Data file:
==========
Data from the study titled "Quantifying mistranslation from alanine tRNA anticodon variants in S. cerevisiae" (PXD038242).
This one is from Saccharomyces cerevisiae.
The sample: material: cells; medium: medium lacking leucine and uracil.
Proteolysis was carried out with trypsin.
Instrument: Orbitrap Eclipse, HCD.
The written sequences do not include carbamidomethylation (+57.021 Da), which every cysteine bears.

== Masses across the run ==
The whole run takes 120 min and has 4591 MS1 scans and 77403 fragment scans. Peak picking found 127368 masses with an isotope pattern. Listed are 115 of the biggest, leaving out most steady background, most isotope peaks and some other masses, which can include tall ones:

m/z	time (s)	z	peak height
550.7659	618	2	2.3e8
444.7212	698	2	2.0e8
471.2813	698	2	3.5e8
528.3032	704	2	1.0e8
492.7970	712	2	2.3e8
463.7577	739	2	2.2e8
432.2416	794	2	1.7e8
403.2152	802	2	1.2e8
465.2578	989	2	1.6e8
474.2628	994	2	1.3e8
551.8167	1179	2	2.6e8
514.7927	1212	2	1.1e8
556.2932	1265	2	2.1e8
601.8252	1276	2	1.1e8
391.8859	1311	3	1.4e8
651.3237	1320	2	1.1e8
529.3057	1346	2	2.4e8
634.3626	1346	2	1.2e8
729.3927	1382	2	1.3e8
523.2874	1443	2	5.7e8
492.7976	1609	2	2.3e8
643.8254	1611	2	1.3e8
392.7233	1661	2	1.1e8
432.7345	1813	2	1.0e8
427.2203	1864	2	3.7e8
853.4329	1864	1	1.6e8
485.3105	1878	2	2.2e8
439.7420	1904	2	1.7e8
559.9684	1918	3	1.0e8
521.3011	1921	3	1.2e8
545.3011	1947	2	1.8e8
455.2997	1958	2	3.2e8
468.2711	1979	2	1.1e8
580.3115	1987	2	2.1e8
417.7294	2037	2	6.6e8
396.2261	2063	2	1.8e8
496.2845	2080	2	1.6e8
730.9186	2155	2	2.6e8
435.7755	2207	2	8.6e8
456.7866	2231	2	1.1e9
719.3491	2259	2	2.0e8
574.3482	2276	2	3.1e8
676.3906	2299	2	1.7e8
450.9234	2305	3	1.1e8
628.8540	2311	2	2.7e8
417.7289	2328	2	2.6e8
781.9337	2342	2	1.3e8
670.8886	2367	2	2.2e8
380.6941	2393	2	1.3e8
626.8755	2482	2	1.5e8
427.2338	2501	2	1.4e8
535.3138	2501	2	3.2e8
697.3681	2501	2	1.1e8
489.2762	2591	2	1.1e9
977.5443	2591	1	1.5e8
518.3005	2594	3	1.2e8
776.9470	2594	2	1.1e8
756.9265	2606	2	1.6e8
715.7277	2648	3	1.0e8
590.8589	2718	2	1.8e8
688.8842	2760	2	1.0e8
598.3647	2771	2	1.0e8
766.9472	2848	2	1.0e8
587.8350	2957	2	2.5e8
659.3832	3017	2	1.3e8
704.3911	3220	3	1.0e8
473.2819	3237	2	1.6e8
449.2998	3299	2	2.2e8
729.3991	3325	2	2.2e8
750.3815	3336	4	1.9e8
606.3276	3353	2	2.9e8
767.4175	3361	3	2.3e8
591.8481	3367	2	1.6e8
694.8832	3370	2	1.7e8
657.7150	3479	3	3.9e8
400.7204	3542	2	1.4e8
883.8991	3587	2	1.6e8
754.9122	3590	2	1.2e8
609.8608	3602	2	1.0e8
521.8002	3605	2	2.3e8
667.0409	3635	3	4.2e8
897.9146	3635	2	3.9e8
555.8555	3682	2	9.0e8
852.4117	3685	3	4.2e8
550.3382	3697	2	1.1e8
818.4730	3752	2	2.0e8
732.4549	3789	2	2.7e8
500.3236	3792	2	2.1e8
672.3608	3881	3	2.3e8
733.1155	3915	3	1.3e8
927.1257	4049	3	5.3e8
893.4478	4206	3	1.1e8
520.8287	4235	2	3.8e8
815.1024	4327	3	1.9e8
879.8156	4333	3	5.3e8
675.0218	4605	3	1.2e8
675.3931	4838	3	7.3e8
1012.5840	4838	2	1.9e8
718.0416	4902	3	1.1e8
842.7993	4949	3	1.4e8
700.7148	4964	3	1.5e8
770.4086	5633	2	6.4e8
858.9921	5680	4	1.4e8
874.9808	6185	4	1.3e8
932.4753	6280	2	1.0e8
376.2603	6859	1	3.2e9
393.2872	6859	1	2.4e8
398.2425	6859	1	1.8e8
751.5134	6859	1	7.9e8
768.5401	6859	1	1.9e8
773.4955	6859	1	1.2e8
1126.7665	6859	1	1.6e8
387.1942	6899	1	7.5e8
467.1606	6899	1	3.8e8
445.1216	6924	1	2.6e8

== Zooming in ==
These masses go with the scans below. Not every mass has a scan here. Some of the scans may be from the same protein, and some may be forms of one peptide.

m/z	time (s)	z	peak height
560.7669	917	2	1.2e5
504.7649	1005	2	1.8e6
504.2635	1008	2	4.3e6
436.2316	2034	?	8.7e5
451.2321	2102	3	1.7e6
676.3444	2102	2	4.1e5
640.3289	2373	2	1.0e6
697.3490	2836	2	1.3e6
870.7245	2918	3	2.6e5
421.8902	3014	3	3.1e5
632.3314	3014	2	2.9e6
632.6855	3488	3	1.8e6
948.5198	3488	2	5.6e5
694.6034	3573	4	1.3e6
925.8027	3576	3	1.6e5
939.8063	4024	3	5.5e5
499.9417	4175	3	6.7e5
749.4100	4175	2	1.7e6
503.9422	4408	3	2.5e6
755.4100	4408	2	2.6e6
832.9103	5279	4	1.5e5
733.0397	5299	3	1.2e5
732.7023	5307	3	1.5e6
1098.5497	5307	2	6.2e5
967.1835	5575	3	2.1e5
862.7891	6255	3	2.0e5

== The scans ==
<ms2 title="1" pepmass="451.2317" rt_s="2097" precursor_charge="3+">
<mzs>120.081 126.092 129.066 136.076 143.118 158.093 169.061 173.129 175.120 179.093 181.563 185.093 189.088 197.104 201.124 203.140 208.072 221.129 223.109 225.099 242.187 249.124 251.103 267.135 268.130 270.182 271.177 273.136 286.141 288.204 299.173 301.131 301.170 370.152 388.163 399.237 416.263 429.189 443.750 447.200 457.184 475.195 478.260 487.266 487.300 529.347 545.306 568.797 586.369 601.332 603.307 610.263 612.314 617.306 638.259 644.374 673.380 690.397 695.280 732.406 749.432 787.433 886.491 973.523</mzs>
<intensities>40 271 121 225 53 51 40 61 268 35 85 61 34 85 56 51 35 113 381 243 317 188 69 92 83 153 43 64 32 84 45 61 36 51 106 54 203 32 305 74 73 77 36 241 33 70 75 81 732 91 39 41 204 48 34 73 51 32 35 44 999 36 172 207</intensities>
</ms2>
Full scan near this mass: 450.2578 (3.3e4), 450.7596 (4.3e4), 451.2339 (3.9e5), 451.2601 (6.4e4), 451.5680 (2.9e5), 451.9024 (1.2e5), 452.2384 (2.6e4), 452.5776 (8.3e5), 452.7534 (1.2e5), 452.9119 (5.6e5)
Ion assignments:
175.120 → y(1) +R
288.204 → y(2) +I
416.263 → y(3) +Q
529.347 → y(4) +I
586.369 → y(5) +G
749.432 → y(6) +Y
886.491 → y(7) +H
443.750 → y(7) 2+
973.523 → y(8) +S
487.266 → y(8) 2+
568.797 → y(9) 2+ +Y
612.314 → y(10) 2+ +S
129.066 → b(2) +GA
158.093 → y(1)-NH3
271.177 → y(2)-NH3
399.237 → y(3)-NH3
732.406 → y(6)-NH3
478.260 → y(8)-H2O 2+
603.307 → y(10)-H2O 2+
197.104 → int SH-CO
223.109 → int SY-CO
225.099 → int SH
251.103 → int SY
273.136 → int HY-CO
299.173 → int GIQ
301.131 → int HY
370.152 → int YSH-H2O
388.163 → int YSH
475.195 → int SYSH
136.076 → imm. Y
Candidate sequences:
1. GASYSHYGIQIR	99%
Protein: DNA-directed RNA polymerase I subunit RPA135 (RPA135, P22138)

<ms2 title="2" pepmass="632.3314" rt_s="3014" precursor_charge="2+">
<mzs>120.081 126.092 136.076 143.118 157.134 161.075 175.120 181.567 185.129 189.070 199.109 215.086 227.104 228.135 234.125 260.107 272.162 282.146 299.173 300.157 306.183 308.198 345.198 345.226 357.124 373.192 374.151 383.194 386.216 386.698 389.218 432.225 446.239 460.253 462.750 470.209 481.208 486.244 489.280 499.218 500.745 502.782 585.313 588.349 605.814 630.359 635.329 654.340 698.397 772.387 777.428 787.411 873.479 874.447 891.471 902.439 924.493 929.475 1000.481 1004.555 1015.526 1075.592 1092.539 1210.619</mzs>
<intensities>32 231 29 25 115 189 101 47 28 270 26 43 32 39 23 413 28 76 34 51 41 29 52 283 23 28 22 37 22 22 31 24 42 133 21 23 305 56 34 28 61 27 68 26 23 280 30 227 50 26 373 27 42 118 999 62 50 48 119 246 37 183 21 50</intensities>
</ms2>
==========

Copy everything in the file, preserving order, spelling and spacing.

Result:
Data from the study titled "Quantifying mistranslation from alanine tRNA anticodon variants in S. cerevisiae" (PXD038242).
This one is from Saccharomyces cerevisiae.
The sample: material: cells; medium: medium lacking leucine and uracil.
Proteolysis was carried out with trypsin.
Instrument: Orbitrap Eclipse, HCD.
The written sequences do not include carbamidomethylation (+57.021 Da), which every cysteine bears.

== Masses across the run ==
The whole run takes 120 min and has 4591 MS1 scans and 77403 fragment scans. Peak picking found 127368 masses with an isotope pattern. Listed are 115 of the biggest, leaving out most steady background, most isotope peaks and some other masses, which can include tall ones:

m/z	time (s)	z	peak height
550.7659	618	2	2.3e8
444.7212	698	2	2.0e8
471.2813	698	2	3.5e8
528.3032	704	2	1.0e8
492.7970	712	2	2.3e8
463.7577	739	2	2.2e8
432.2416	794	2	1.7e8
403.2152	802	2	1.2e8
465.2578	989	2	1.6e8
474.2628	994	2	1.3e8
551.8167	1179	2	2.6e8
514.7927	1212	2	1.1e8
556.2932	1265	2	2.1e8
601.8252	1276	2	1.1e8
391.8859	1311	3	1.4e8
651.3237	1320	2	1.1e8
529.3057	1346	2	2.4e8
634.3626	1346	2	1.2e8
729.3927	1382	2	1.3e8
523.2874	1443	2	5.7e8
492.7976	1609	2	2.3e8
643.8254	1611	2	1.3e8
392.7233	1661	2	1.1e8
432.7345	1813	2	1.0e8
427.2203	1864	2	3.7e8
853.4329	1864	1	1.6e8
485.3105	1878	2	2.2e8
439.7420	1904	2	1.7e8
559.9684	1918	3	1.0e8
521.3011	1921	3	1.2e8
545.3011	1947	2	1.8e8
455.2997	1958	2	3.2e8
468.2711	1979	2	1.1e8
580.3115	1987	2	2.1e8
417.7294	2037	2	6.6e8
396.2261	2063	2	1.8e8
496.2845	2080	2	1.6e8
730.9186	2155	2	2.6e8
435.7755	2207	2	8.6e8
456.7866	2231	2	1.1e9
719.3491	2259	2	2.0e8
574.3482	2276	2	3.1e8
676.3906	2299	2	1.7e8
450.9234	2305	3	1.1e8
628.8540	2311	2	2.7e8
417.7289	2328	2	2.6e8
781.9337	2342	2	1.3e8
670.8886	2367	2	2.2e8
380.6941	2393	2	1.3e8
626.8755	2482	2	1.5e8
427.2338	2501	2	1.4e8
535.3138	2501	2	3.2e8
697.3681	2501	2	1.1e8
489.2762	2591	2	1.1e9
977.5443	2591	1	1.5e8
518.3005	2594	3	1.2e8
776.9470	2594	2	1.1e8
756.9265	2606	2	1.6e8
715.7277	2648	3	1.0e8
590.8589	2718	2	1.8e8
688.8842	2760	2	1.0e8
598.3647	2771	2	1.0e8
766.9472	2848	2	1.0e8
587.8350	2957	2	2.5e8
659.3832	3017	2	1.3e8
704.3911	3220	3	1.0e8
473.2819	3237	2	1.6e8
449.2998	3299	2	2.2e8
729.3991	3325	2	2.2e8
750.3815	3336	4	1.9e8
606.3276	3353	2	2.9e8
767.4175	3361	3	2.3e8
591.8481	3367	2	1.6e8
694.8832	3370	2	1.7e8
657.7150	3479	3	3.9e8
400.7204	3542	2	1.4e8
883.8991	3587	2	1.6e8
754.9122	3590	2	1.2e8
609.8608	3602	2	1.0e8
521.8002	3605	2	2.3e8
667.0409	3635	3	4.2e8
897.9146	3635	2	3.9e8
555.8555	3682	2	9.0e8
852.4117	3685	3	4.2e8
550.3382	3697	2	1.1e8
818.4730	3752	2	2.0e8
732.4549	3789	2	2.7e8
500.3236	3792	2	2.1e8
672.3608	3881	3	2.3e8
733.1155	3915	3	1.3e8
927.1257	4049	3	5.3e8
893.4478	4206	3	1.1e8
520.8287	4235	2	3.8e8
815.1024	4327	3	1.9e8
879.8156	4333	3	5.3e8
675.0218	4605	3	1.2e8
675.3931	4838	3	7.3e8
1012.5840	4838	2	1.9e8
718.0416	4902	3	1.1e8
842.7993	4949	3	1.4e8
700.7148	4964	3	1.5e8
770.4086	5633	2	6.4e8
858.9921	5680	4	1.4e8
874.9808	6185	4	1.3e8
932.4753	6280	2	1.0e8
376.2603	6859	1	3.2e9
393.2872	6859	1	2.4e8
398.2425	6859	1	1.8e8
751.5134	6859	1	7.9e8
768.5401	6859	1	1.9e8
773.4955	6859	1	1.2e8
1126.7665	6859	1	1.6e8
387.1942	6899	1	7.5e8
467.1606	6899	1	3.8e8
445.1216	6924	1	2.6e8

== Zooming in ==
These masses go with the scans below. Not every mass has a scan here. Some of the scans may be from the same protein, and some may be forms of one peptide.

m/z	time (s)	z	peak height
560.7669	917	2	1.2e5
504.7649	1005	2	1.8e6
504.2635	1008	2	4.3e6
436.2316	2034	?	8.7e5
451.2321	2102	3	1.7e6
676.3444	2102	2	4.1e5
640.3289	2373	2	1.0e6
697.3490	2836	2	1.3e6
870.7245	2918	3	2.6e5
421.8902	3014	3	3.1e5
632.3314	3014	2	2.9e6
632.6855	3488	3	1.8e6
948.5198	3488	2	5.6e5
694.6034	3573	4	1.3e6
925.8027	3576	3	1.6e5
939.8063	4024	3	5.5e5
499.9417	4175	3	6.7e5
749.4100	4175	2	1.7e6
503.9422	4408	3	2.5e6
755.4100	4408	2	2.6e6
832.9103	5279	4	1.5e5
733.0397	5299	3	1.2e5
732.7023	5307	3	1.5e6
1098.5497	5307	2	6.2e5
967.1835	5575	3	2.1e5
862.7891	6255	3	2.0e5

== The scans ==
<ms2 title="1" pepmass="451.2317" rt_s="2097" precursor_charge="3+">
<mzs>120.081 126.092 129.066 136.076 143.118 158.093 169.061 173.129 175.120 179.093 181.563 185.093 189.088 197.104 201.124 203.140 208.072 221.129 223.109 225.099 242.187 249.124 251.103 267.135 268.130 270.182 271.177 273.136 286.141 288.204 299.173 301.131 301.170 370.152 388.163 399.237 416.263 429.189 443.750 447.200 457.184 475.195 478.260 487.266 487.300 529.347 545.306 568.797 586.369 601.332 603.307 610.263 612.314 617.306 638.259 644.374 673.380 690.397 695.280 732.406 749.432 787.433 886.491 973.523</mzs>
<intensities>40 271 121 225 53 51 40 61 268 35 85 61 34 85 56 51 35 113 381 243 317 188 69 92 83 153 43 64 32 84 45 61 36 51 106 54 203 32 305 74 73 77 36 241 33 70 75 81 732 91 39 41 204 48 34 73 51 32 35 44 999 36 172 207</intensities>
</ms2>
Full scan near this mass: 450.2578 (3.3e4), 450.7596 (4.3e4), 451.2339 (3.9e5), 451.2601 (6.4e4), 451.5680 (2.9e5), 451.9024 (1.2e5), 452.2384 (2.6e4), 452.5776 (8.3e5), 452.7534 (1.2e5), 452.9119 (5.6e5)
Ion assignments:
175.120 → y(1) +R
288.204 → y(2) +I
416.263 → y(3) +Q
529.347 → y(4) +I
586.369 → y(5) +G
749.432 → y(6) +Y
886.491 → y(7) +H
443.750 → y(7) 2+
973.523 → y(8) +S
487.266 → y(8) 2+
568.797 → y(9) 2+ +Y
612.314 → y(10) 2+ +S
129.066 → b(2) +GA
158.093 → y(1)-NH3
271.177 → y(2)-NH3
399.237 → y(3)-NH3
732.406 → y(6)-NH3
478.260 → y(8)-H2O 2+
603.307 → y(10)-H2O 2+
197.104 → int SH-CO
223.109 → int SY-CO
225.099 → int SH
251.103 → int SY
273.136 → int HY-CO
299.173 → int GIQ
301.131 → int HY
370.152 → int YSH-H2O
388.163 → int YSH
475.195 → int SYSH
136.076 → imm. Y
Candidate sequences:
1. GASYSHYGIQIR	99%
Protein: DNA-directed RNA polymerase I subunit RPA135 (RPA135, P22138)

<ms2 title="2" pepmass="632.3314" rt_s="3014" precursor_charge="2+">
<mzs>120.081 126.092 136.076 143.118 157.134 161.075 175.120 181.567 185.129 189.070 199.109 215.086 227.104 228.135 234.125 260.107 272.162 282.146 299.173 300.157 306.183 308.198 345.198 345.226 357.124 373.192 374.151 383.194 386.216 386.698 389.218 432.225 446.239 460.253 462.750 470.209 481.208 486.244 489.280 499.218 500.745 502.782 585.313 588.349 605.814 630.359 635.329 654.340 698.397 772.387 777.428 787.411 873.479 874.447 891.471 902.439 924.493 929.475 1000.481 1004.555 1015.526 1075.592 1092.539 1210.619</mzs>
<intensities>32 231 29 25 115 189 101 47 28 270 26 43 32 39 23 413 28 76 34 51 41 29 52 283 23 28 22 37 22 22 31 24 42 133 21 23 305 56 34 28 61 27 68 26 23 280 30 227 50 26 373 27 42 118 999 62 50 48 119 246 37 183 21 50</intensities>
</ms2>